As an expectant parent, you've got a long to-do list.
Attending birthing classes, setting up a baby registry, organizing the baby's room, picking out names...the list goes on and on.
In all this planning, don’t forget about your work and the career you’ve been building.
You’ll be away from the office focusing on your new family, and you’ll want to not worry about what’s happening at the office. Most likely your intentions are to snuggle your baby and to bask in that wonderful new baby smell. So how do you make sure you can do just that during your leave? How do you create a force field around your precious baby time?
You do it by planning ahead.
By planning ahead, you have the freedom to be flexible. You’ve thought through the options, and while you’ve got an idea of how you’d like things to go, you’ve created the space to roll with whatever actually happens.
You do it by recognizing your intentions and communicating your expectations.
Recognizing your intentions starts with your WHY. Why are you choosing to be a working parent? Spend some time with this question, and keep your answer in the back of your head as you move through this process. Maybe you love your job and couldn’t imagine not working. Or maybe you truly enjoy working with your colleagues. Maybe it’s because the paycheck helps you work toward financial stability. Whatever the reason, your why provides the foundation for all of the decisions you need to make along the way.
Creating intentions involves being mindful. It involves thinking about how you want to experience this time. How do you want to feel? What do you want to do, or not do? Thinking through how you want to experience this time gives you a framework making some fairly important decisions. And as a bonus, by thinking about your intentions ahead of time, you have control over how you respond if and when things don’t go to plan. Flexibility is key.
While your intentions involve your internal wants, needs and desires, your expectations are what you need or what or expect from others. Who needs to be involved? What tasks or responsibilities will others cover in your absence? How will you communicate as a team?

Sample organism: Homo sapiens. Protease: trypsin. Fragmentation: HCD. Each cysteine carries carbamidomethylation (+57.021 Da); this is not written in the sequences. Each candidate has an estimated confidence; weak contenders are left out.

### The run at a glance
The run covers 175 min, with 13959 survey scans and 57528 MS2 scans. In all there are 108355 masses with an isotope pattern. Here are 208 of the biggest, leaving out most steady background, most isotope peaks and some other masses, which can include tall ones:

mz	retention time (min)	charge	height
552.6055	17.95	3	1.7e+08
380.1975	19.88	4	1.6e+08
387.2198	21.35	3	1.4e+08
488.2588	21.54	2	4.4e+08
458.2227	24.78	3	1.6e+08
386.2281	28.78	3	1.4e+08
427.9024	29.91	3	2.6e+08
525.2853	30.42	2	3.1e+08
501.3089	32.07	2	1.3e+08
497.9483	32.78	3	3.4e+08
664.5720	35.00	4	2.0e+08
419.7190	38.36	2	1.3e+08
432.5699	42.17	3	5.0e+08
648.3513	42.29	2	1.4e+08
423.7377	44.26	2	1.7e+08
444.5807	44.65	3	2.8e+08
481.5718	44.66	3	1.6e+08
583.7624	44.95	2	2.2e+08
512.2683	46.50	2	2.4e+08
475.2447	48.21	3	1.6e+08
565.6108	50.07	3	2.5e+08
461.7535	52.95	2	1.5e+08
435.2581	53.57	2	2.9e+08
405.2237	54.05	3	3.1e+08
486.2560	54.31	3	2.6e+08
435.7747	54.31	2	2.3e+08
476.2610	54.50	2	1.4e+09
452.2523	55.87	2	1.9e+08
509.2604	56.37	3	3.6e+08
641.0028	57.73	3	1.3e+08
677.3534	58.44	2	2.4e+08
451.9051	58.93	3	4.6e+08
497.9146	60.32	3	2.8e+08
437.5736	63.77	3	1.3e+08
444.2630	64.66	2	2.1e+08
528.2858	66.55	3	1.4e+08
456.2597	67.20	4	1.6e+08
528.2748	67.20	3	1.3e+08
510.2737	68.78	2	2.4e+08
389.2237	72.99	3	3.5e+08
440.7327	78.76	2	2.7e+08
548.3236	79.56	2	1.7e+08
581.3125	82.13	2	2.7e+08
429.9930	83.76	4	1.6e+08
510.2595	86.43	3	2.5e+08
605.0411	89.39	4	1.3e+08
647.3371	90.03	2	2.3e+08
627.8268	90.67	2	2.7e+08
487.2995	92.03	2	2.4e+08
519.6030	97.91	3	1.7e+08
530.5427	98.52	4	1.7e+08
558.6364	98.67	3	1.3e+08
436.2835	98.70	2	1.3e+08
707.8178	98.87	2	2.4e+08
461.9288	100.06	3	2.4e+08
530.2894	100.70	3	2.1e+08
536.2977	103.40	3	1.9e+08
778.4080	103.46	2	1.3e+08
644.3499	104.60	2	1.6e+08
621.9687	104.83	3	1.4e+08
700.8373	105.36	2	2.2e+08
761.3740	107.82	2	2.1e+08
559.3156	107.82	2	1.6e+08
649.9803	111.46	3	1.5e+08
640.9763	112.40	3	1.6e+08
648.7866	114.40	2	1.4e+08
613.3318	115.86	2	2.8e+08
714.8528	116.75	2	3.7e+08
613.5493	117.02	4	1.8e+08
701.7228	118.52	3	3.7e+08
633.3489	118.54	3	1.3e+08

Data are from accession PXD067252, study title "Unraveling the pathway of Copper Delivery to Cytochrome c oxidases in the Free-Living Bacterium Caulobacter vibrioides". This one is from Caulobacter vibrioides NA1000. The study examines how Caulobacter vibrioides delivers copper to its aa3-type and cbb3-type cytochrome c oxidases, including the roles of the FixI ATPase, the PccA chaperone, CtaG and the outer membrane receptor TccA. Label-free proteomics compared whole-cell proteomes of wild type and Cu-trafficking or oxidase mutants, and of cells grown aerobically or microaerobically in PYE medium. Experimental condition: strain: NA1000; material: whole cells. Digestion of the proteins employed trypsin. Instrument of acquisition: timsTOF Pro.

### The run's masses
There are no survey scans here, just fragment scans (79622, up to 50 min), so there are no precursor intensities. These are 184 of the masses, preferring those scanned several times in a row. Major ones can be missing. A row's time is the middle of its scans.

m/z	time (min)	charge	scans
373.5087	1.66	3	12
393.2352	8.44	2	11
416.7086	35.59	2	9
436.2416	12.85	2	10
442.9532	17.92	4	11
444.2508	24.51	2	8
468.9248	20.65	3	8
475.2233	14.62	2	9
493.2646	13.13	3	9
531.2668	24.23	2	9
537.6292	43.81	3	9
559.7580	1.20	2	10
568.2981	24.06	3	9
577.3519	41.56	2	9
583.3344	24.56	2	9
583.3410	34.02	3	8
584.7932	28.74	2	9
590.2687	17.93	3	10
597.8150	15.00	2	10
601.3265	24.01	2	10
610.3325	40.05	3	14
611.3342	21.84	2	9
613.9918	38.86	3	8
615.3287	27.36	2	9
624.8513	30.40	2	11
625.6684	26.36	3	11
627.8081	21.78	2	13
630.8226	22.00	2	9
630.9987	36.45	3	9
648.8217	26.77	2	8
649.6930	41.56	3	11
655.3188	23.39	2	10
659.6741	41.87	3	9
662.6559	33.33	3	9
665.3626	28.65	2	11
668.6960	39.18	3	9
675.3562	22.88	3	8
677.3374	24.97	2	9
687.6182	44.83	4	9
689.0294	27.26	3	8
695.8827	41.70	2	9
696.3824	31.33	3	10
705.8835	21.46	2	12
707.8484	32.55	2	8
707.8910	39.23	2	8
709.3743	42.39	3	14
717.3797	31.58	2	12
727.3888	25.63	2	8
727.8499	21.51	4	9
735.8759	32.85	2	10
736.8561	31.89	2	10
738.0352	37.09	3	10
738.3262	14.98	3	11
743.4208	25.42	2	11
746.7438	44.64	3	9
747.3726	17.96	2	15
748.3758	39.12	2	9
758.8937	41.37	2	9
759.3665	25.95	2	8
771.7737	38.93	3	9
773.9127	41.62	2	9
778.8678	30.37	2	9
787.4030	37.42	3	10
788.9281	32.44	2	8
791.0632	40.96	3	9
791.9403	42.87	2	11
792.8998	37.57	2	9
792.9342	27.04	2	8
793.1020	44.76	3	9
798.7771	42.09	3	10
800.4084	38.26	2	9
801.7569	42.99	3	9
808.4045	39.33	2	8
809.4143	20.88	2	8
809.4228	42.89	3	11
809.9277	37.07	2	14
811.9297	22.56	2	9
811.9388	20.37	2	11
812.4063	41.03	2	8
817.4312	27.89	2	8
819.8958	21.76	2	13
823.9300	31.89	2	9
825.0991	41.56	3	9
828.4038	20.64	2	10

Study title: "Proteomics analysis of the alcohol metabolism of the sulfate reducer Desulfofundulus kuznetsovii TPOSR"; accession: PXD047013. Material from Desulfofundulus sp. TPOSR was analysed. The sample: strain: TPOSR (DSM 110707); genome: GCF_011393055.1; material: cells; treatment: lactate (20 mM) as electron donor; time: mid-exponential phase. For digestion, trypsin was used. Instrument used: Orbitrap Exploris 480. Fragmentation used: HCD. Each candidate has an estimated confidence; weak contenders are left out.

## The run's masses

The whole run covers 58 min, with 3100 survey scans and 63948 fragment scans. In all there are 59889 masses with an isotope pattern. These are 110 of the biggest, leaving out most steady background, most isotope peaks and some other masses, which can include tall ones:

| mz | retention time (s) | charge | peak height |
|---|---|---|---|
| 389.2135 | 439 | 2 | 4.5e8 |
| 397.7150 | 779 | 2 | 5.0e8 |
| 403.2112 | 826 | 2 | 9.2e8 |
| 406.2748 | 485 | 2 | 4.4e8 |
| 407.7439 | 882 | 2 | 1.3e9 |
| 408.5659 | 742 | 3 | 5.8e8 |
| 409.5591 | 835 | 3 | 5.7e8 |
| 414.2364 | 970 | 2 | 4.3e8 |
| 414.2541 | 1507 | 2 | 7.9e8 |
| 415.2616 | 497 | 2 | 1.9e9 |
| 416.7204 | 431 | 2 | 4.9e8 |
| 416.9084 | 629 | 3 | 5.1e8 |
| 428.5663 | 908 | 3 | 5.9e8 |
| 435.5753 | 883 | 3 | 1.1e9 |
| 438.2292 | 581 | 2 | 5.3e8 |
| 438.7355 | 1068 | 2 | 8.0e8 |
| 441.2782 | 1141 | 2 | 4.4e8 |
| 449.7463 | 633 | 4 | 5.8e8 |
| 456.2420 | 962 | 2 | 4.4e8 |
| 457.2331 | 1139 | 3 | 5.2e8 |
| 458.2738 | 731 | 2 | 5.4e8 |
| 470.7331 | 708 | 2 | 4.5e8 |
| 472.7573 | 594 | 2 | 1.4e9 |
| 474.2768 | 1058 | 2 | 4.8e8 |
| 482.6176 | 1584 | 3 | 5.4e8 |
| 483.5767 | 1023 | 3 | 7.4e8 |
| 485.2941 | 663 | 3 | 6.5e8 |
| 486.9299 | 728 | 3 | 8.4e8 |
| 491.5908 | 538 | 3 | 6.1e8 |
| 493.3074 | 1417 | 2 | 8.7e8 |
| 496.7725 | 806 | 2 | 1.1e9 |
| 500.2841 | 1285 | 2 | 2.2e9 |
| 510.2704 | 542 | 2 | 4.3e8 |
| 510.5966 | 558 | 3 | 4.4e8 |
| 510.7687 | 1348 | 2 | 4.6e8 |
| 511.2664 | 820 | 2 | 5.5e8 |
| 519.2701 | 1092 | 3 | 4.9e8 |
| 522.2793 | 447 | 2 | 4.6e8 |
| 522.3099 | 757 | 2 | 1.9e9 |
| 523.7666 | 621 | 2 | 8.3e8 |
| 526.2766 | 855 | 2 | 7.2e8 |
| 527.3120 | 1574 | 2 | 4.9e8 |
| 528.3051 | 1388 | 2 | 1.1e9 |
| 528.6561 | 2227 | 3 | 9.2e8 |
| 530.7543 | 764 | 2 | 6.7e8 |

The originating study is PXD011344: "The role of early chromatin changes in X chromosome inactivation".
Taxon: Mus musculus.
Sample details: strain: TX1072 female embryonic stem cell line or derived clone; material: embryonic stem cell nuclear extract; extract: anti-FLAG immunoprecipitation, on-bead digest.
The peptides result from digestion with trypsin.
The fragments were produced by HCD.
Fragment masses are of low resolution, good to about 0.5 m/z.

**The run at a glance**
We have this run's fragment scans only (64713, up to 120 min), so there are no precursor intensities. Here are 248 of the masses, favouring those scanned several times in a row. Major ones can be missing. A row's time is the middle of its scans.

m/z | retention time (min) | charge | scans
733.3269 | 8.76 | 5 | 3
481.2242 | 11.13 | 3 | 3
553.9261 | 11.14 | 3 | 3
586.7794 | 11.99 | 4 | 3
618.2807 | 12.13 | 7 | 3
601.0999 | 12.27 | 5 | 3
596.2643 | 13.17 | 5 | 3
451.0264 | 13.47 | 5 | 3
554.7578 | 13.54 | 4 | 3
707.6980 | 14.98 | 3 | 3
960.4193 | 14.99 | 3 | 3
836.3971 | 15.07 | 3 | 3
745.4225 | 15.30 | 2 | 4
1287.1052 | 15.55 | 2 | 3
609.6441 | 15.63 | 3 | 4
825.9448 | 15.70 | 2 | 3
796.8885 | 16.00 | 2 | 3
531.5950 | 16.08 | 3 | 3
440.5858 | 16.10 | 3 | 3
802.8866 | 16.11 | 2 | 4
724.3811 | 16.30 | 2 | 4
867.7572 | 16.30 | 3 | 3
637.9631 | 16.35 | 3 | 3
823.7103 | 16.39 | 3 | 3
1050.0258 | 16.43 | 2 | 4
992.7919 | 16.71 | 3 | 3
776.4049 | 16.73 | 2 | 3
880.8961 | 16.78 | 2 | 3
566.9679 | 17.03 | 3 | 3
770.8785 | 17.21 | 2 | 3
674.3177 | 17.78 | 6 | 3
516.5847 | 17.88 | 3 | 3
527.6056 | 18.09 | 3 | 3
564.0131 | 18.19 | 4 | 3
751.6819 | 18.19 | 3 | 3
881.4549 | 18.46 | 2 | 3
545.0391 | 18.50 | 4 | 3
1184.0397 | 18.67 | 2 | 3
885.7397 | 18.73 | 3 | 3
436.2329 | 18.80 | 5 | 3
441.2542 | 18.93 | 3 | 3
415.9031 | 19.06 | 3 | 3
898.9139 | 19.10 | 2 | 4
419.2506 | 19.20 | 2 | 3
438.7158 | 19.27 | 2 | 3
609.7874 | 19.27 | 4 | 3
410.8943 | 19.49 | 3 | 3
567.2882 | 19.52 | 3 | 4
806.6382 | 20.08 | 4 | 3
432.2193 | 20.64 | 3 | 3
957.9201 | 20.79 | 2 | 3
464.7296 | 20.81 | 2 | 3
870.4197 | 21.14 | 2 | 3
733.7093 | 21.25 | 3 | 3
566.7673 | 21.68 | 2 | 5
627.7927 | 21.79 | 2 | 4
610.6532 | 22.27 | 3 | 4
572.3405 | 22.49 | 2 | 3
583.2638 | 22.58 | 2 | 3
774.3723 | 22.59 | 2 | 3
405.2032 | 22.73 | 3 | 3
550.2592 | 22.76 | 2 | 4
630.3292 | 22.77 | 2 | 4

It’s important to share your intentions and expectations with your manager and team. None of us are mind readers, so be thorough in your conversations. Don’t leave space for assumptions.
Intentions and expectations are two-way streets—you have your intentions and expectations for work, and your manager and colleagues have expectations for you. As you have conversations about this transition, you’ll probably discover you need to go back and revise your intentions and expectations. Be reasonable and be flexible. Having a baby will change you, and with your new perspective and new priorities comes an even greater need to over-communicate, be transparent, and be flexible.
If you need inspiration as you think about planning your leave time from both an intention and expectation perspective, here are some questions to consider:
How long do you intend to be on leave?
How do you plan to hand off important projects or information to your colleagues, team, or managers?
Knowing your colleagues may be taking on extra work while you’re out, what do you expect will actually get done? What items are priorities?
What work-related benefits and resources do you plan on taking advantage of during this time?
You’ve got an amazing task ahead of you—you have both the honor and the responsibility to make the choices that are right for you and your family. Becoming a working parent is a monumental milestone in your family’s life, so it will pay off to start thinking about all aspects of the transition now. Plan ahead. Be flexible and realistic. Communicate, reflect, and communicate again. And give yourself grace in the moments when things feel heavy. You are strong. You can do this.
At Soutiens, we're on a mission to help expectant employees become successful working parents.
As postpartum doulas, we have witnessed how parents who plan on returning to work after their baby is born face a unique set of challenges- navigating benefits and leave, the stress of returning to work before they are physically or emotionally ready, balancing family needs with work needs, guilt, and so much more.
We have heard these parents call for more support during this short but intense transition time.
We’re here with an answer, but we can’t cover it all in one blog post. For more information on our workplace-based workshops as well as a link to our online course, The Return Plan, please visit us at www.soutiens.us